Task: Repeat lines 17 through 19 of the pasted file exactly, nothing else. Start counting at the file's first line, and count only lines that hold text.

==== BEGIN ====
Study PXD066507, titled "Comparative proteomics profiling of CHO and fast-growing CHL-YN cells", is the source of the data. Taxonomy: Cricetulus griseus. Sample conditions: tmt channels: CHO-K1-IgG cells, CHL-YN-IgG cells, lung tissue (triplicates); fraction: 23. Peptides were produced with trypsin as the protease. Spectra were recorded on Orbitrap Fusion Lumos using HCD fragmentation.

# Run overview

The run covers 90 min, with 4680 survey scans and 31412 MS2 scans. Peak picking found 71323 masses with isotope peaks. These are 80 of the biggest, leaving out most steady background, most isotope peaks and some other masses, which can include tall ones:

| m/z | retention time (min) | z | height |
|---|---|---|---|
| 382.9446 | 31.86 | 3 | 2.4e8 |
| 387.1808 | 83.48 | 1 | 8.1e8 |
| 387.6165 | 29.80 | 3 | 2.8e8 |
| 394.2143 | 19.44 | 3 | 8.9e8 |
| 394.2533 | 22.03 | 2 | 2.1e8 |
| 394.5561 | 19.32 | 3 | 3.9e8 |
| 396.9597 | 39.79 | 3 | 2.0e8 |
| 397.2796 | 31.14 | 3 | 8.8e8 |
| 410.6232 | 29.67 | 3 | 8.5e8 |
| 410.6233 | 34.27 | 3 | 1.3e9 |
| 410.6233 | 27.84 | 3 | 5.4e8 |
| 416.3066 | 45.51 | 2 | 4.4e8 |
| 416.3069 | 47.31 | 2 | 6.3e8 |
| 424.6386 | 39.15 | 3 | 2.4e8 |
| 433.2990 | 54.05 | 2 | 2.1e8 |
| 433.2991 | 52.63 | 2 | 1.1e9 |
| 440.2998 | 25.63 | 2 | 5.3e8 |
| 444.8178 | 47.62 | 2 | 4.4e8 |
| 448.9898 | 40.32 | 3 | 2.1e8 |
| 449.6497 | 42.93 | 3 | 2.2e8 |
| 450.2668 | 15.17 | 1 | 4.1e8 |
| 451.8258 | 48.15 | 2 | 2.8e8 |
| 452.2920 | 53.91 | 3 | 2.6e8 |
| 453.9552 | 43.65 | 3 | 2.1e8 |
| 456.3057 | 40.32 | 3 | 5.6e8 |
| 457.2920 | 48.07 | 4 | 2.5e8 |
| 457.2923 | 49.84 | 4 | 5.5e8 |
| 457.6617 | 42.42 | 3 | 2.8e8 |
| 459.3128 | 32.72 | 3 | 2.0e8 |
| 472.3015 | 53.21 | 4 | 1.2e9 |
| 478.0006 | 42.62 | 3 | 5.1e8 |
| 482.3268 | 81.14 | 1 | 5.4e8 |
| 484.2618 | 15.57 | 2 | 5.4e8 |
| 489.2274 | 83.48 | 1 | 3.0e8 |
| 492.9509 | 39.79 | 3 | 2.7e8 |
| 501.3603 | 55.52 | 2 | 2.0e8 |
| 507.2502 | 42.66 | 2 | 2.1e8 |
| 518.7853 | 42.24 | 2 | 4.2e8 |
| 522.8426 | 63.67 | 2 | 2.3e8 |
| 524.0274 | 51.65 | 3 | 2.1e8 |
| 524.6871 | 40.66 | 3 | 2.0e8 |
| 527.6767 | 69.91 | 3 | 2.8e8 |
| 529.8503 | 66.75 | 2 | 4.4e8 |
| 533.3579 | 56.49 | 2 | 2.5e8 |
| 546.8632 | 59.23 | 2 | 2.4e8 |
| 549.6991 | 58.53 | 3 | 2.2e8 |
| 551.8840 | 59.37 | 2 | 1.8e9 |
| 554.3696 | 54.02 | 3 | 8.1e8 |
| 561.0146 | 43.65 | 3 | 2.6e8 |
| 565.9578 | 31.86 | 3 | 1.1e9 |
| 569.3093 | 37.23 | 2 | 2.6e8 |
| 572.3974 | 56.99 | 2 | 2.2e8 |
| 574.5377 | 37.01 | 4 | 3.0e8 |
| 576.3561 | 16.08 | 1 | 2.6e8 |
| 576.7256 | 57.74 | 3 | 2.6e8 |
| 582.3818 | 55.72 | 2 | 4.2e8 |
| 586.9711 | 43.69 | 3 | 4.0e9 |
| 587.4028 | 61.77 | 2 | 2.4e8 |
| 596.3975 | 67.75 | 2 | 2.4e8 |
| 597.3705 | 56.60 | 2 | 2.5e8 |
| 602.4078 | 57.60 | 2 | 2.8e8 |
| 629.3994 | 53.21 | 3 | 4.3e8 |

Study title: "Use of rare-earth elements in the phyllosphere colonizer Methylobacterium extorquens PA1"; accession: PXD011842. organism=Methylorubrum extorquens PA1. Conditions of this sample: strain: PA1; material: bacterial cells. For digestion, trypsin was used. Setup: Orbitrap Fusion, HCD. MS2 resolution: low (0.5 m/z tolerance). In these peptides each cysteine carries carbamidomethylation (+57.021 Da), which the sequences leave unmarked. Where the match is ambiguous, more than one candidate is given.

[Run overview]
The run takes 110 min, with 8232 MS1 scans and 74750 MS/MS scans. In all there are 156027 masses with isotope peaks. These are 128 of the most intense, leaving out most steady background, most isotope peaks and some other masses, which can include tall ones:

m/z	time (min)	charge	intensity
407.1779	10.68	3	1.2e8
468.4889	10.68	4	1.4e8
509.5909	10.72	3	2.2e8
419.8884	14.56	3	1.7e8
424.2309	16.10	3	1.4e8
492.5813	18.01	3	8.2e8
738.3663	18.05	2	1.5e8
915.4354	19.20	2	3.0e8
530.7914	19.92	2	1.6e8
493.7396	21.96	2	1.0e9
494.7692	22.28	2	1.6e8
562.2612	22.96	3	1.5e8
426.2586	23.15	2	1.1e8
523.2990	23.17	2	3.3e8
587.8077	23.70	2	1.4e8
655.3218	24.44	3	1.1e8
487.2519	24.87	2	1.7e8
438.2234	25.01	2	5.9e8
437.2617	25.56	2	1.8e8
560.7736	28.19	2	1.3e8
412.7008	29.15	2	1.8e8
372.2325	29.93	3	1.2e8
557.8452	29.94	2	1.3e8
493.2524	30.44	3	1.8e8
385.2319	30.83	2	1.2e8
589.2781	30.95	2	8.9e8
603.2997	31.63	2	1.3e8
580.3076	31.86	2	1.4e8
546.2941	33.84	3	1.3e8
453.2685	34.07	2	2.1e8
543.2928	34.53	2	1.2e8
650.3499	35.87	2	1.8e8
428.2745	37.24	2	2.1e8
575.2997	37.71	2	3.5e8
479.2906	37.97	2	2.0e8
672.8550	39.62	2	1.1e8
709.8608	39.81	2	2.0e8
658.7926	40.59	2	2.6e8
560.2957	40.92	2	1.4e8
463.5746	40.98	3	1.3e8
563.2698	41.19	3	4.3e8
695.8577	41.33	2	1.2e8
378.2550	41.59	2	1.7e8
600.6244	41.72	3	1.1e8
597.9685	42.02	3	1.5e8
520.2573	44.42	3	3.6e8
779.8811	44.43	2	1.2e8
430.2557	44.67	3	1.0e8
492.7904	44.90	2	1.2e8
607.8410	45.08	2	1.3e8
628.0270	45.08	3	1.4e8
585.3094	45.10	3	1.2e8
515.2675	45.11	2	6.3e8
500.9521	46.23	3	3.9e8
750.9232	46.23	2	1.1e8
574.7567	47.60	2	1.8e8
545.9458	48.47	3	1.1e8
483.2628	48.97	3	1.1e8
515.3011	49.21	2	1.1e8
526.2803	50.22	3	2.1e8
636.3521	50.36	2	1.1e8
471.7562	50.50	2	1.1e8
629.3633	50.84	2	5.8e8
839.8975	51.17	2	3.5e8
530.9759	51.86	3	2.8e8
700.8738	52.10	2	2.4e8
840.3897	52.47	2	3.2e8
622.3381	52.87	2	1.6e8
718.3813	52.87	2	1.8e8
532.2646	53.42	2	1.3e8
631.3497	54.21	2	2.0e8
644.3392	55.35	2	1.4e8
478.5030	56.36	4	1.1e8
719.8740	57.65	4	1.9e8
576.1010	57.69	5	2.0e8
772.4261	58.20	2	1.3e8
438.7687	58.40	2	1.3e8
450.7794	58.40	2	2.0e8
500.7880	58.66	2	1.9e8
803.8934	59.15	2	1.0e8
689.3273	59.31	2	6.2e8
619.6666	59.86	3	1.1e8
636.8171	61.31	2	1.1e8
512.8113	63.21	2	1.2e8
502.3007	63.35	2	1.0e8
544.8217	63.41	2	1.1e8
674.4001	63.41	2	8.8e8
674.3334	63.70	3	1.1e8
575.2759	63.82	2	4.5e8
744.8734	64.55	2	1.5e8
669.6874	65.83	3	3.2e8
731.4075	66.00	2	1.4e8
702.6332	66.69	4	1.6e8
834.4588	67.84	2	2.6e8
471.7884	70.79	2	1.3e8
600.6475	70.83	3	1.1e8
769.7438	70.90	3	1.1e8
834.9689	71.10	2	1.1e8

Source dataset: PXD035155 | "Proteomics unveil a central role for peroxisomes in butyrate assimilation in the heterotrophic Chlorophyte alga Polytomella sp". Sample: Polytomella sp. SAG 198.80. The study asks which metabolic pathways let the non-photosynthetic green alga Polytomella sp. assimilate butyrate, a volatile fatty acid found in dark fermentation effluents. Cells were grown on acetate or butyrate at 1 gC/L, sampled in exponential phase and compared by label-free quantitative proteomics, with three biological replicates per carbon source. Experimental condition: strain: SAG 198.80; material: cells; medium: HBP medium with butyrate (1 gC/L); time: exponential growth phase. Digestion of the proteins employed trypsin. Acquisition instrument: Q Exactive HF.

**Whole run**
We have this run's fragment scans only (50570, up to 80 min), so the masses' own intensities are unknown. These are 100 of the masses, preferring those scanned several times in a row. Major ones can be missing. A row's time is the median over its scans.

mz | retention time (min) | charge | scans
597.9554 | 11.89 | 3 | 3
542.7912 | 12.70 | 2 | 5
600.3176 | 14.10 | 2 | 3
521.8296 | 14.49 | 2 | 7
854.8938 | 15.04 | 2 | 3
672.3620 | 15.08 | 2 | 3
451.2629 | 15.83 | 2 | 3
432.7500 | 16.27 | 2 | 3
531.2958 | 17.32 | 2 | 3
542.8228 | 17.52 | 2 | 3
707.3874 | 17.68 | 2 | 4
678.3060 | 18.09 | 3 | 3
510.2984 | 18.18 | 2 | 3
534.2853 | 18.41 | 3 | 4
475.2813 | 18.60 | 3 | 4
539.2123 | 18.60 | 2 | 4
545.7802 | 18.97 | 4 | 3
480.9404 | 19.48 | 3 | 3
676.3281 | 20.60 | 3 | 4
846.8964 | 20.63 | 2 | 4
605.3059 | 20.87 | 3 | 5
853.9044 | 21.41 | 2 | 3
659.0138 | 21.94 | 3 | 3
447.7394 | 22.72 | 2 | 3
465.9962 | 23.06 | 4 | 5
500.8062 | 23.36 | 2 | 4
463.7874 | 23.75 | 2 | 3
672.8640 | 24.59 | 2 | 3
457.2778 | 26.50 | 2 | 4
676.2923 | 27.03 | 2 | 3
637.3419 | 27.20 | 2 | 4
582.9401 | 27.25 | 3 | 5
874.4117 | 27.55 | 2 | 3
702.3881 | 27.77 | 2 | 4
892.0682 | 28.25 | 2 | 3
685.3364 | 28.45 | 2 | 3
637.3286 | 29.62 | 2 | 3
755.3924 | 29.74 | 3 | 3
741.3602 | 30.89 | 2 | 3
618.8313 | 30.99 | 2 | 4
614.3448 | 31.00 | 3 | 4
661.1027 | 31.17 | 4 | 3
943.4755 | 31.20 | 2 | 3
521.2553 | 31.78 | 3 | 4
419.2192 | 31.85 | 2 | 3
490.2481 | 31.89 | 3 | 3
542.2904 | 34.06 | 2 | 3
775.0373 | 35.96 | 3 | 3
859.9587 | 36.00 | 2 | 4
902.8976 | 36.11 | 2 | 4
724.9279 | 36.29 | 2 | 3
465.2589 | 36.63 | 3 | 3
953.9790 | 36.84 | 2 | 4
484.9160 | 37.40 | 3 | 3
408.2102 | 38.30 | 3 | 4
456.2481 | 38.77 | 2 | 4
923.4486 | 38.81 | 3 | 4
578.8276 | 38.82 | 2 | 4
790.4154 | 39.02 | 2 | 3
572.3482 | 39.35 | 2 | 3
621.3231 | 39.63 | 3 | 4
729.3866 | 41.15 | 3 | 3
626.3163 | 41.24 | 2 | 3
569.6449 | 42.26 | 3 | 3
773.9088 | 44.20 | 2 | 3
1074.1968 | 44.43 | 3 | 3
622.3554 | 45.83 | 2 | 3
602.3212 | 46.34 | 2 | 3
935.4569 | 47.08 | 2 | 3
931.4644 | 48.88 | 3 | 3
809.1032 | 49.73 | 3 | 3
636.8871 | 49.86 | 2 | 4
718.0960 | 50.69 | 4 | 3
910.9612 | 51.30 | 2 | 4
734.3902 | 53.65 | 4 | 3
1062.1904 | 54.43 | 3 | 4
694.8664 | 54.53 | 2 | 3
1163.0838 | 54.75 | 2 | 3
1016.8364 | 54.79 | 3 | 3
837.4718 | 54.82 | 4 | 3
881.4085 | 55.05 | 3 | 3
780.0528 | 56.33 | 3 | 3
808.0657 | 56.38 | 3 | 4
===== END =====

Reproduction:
| 416.3066 | 45.51 | 2 | 4.4e8 |
| 416.3069 | 47.31 | 2 | 6.3e8 |
| 424.6386 | 39.15 | 3 | 2.4e8 |